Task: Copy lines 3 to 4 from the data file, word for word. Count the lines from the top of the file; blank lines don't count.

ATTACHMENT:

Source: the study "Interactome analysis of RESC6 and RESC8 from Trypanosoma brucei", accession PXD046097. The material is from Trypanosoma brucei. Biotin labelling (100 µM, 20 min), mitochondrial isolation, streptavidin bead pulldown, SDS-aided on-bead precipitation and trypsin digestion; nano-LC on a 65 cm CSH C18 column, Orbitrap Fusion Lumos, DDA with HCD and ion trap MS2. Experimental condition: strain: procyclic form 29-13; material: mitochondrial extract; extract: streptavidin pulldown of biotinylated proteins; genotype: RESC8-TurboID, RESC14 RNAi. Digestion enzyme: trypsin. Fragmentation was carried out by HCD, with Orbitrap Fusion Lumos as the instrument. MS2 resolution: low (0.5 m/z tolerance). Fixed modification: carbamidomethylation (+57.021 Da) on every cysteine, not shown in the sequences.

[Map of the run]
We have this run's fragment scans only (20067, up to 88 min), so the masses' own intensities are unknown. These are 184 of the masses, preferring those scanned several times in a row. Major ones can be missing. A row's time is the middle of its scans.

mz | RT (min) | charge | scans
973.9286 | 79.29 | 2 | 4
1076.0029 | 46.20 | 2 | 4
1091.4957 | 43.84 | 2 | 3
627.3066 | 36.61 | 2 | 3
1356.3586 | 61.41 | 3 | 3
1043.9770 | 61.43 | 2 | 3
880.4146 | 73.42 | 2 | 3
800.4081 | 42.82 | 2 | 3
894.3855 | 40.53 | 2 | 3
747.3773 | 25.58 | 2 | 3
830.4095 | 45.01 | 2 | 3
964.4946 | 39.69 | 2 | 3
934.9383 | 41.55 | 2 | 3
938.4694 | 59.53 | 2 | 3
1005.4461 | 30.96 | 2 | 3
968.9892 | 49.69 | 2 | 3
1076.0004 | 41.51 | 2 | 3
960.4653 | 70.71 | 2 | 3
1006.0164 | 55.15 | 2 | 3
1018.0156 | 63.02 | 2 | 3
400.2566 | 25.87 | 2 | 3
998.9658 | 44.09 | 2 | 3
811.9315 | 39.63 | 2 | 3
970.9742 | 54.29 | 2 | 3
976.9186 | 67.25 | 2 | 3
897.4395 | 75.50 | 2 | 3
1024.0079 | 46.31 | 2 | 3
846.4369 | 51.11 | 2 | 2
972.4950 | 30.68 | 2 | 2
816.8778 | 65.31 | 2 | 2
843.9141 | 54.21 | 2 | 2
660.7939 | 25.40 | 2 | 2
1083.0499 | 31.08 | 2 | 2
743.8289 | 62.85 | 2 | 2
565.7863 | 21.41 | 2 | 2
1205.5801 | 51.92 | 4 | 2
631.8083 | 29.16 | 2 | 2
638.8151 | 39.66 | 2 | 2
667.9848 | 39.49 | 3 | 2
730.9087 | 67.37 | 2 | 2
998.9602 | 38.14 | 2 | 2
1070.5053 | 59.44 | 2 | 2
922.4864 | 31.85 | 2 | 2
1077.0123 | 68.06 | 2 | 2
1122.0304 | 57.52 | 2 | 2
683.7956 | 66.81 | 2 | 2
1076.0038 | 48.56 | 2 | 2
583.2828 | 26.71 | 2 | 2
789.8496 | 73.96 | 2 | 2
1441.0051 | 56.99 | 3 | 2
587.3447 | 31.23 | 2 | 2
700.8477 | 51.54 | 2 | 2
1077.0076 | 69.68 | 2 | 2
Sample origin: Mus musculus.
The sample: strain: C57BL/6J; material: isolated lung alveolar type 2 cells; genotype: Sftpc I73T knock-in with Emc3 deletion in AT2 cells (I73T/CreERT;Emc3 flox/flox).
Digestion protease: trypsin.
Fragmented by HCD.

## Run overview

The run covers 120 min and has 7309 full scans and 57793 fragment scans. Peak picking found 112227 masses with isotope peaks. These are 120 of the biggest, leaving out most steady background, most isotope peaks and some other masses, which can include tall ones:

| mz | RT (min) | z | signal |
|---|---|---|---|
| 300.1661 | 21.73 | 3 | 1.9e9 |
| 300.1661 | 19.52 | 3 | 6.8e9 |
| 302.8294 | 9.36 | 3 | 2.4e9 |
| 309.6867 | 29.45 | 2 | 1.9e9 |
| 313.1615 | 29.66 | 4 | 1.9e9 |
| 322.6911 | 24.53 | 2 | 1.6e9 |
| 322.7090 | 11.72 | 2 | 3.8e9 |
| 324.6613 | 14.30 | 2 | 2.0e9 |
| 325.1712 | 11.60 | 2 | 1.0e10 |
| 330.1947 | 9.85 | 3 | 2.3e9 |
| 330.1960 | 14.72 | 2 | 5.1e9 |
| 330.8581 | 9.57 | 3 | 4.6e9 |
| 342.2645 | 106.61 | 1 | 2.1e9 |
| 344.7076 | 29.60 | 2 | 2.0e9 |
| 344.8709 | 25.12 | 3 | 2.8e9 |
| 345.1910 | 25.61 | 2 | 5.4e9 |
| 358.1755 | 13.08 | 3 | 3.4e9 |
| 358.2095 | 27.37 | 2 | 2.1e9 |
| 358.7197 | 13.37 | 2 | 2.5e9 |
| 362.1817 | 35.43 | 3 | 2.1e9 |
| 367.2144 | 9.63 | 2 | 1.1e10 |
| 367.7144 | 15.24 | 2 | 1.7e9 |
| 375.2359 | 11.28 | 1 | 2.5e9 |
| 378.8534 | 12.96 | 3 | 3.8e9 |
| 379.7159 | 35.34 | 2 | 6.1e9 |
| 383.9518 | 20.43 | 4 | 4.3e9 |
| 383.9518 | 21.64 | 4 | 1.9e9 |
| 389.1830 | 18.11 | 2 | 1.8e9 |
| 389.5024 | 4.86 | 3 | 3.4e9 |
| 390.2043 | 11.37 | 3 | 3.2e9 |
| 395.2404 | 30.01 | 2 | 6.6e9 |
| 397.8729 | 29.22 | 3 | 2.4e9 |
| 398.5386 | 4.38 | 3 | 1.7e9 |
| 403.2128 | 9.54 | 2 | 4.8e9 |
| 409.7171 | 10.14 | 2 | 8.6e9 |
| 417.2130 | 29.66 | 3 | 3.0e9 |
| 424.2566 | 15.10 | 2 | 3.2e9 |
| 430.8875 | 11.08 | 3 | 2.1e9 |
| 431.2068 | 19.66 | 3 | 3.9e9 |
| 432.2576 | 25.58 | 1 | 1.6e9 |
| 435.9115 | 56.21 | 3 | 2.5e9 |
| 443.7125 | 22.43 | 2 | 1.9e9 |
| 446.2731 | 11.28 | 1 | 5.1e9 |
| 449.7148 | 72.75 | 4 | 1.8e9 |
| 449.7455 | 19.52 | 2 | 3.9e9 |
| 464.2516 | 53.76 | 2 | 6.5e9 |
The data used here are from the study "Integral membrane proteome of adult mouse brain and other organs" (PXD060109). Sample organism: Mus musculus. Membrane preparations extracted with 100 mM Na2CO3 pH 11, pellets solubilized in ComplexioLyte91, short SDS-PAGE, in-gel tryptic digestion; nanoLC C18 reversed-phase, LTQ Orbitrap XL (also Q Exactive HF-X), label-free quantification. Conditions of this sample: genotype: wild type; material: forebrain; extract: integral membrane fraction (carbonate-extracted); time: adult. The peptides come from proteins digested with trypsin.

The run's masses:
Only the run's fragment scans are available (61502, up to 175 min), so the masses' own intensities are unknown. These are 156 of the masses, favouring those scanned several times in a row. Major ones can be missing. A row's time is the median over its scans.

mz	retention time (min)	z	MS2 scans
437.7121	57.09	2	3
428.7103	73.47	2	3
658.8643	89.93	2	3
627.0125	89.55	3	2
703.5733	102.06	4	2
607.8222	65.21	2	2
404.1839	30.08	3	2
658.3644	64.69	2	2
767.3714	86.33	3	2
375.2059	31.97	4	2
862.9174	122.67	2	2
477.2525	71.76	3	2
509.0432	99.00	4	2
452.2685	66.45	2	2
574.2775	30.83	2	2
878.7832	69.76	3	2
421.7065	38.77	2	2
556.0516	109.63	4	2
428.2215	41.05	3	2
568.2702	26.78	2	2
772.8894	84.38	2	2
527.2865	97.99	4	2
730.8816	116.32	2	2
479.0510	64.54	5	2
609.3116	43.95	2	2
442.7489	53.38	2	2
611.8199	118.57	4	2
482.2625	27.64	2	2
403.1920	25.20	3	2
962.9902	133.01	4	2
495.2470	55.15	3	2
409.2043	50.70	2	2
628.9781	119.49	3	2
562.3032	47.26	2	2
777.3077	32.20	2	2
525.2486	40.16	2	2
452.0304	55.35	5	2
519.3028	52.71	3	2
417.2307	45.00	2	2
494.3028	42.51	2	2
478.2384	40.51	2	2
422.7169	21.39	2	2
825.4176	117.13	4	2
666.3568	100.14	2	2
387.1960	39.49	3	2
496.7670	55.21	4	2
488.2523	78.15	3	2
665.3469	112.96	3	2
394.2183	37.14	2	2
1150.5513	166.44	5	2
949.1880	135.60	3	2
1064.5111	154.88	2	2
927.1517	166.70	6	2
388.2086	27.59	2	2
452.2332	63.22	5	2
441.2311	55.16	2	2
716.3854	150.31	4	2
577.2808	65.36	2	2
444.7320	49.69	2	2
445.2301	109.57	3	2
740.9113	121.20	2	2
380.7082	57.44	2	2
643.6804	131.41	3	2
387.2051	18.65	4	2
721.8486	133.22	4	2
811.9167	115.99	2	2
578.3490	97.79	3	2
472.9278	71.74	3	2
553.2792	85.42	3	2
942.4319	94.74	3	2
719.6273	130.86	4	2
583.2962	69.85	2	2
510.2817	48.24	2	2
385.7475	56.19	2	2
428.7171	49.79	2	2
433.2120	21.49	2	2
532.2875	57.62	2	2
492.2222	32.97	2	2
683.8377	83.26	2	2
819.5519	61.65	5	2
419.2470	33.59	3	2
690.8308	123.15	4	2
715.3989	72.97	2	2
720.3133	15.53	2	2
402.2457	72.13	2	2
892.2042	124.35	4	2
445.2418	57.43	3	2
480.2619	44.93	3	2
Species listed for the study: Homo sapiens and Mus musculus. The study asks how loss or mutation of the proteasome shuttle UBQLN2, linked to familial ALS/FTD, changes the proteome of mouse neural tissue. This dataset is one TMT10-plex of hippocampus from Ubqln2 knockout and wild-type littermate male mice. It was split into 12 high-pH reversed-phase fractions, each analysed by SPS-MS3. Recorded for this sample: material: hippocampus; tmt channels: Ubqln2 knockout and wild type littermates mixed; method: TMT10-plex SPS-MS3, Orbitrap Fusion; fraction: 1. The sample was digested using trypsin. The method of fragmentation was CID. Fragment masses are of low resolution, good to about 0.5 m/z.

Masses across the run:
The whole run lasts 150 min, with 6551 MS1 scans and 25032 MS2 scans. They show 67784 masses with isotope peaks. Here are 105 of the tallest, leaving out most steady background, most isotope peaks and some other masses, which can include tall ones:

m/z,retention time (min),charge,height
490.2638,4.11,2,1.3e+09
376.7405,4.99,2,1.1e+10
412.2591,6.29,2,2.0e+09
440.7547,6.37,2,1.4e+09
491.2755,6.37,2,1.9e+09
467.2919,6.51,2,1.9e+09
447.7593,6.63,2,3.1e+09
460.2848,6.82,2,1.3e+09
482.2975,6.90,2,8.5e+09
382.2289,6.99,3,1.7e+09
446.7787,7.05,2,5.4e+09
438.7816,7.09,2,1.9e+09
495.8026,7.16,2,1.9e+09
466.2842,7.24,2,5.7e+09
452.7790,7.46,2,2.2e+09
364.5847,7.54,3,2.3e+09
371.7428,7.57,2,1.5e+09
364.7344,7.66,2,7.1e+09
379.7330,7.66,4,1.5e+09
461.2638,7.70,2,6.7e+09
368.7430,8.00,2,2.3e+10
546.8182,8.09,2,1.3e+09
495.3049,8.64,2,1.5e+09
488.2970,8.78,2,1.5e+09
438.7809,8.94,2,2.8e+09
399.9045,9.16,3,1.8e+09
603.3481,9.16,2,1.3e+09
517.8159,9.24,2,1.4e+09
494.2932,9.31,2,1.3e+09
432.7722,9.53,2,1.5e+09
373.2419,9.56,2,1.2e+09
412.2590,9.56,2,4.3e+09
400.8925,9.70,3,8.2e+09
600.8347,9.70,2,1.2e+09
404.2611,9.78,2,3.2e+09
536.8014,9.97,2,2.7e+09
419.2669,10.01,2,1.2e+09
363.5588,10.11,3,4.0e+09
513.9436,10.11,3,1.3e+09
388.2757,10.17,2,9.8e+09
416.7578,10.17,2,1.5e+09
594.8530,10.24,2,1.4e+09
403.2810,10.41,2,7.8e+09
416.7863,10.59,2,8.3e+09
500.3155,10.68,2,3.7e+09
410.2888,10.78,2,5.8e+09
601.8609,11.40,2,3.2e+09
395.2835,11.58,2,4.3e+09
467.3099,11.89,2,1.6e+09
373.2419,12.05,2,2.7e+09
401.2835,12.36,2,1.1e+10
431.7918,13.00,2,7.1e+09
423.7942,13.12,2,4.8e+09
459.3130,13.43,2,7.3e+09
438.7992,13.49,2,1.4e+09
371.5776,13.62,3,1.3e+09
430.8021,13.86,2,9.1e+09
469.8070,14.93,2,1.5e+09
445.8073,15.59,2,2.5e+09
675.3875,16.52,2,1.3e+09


We have this run's fragment scans only (20067, up to 88 min), so the masses' own intensities are unknown. These are 184 of the masses, preferring those scanned several times in a row. Major ones can be missing. A row's time is the middle of its scans.

mz | RT (min) | charge | scans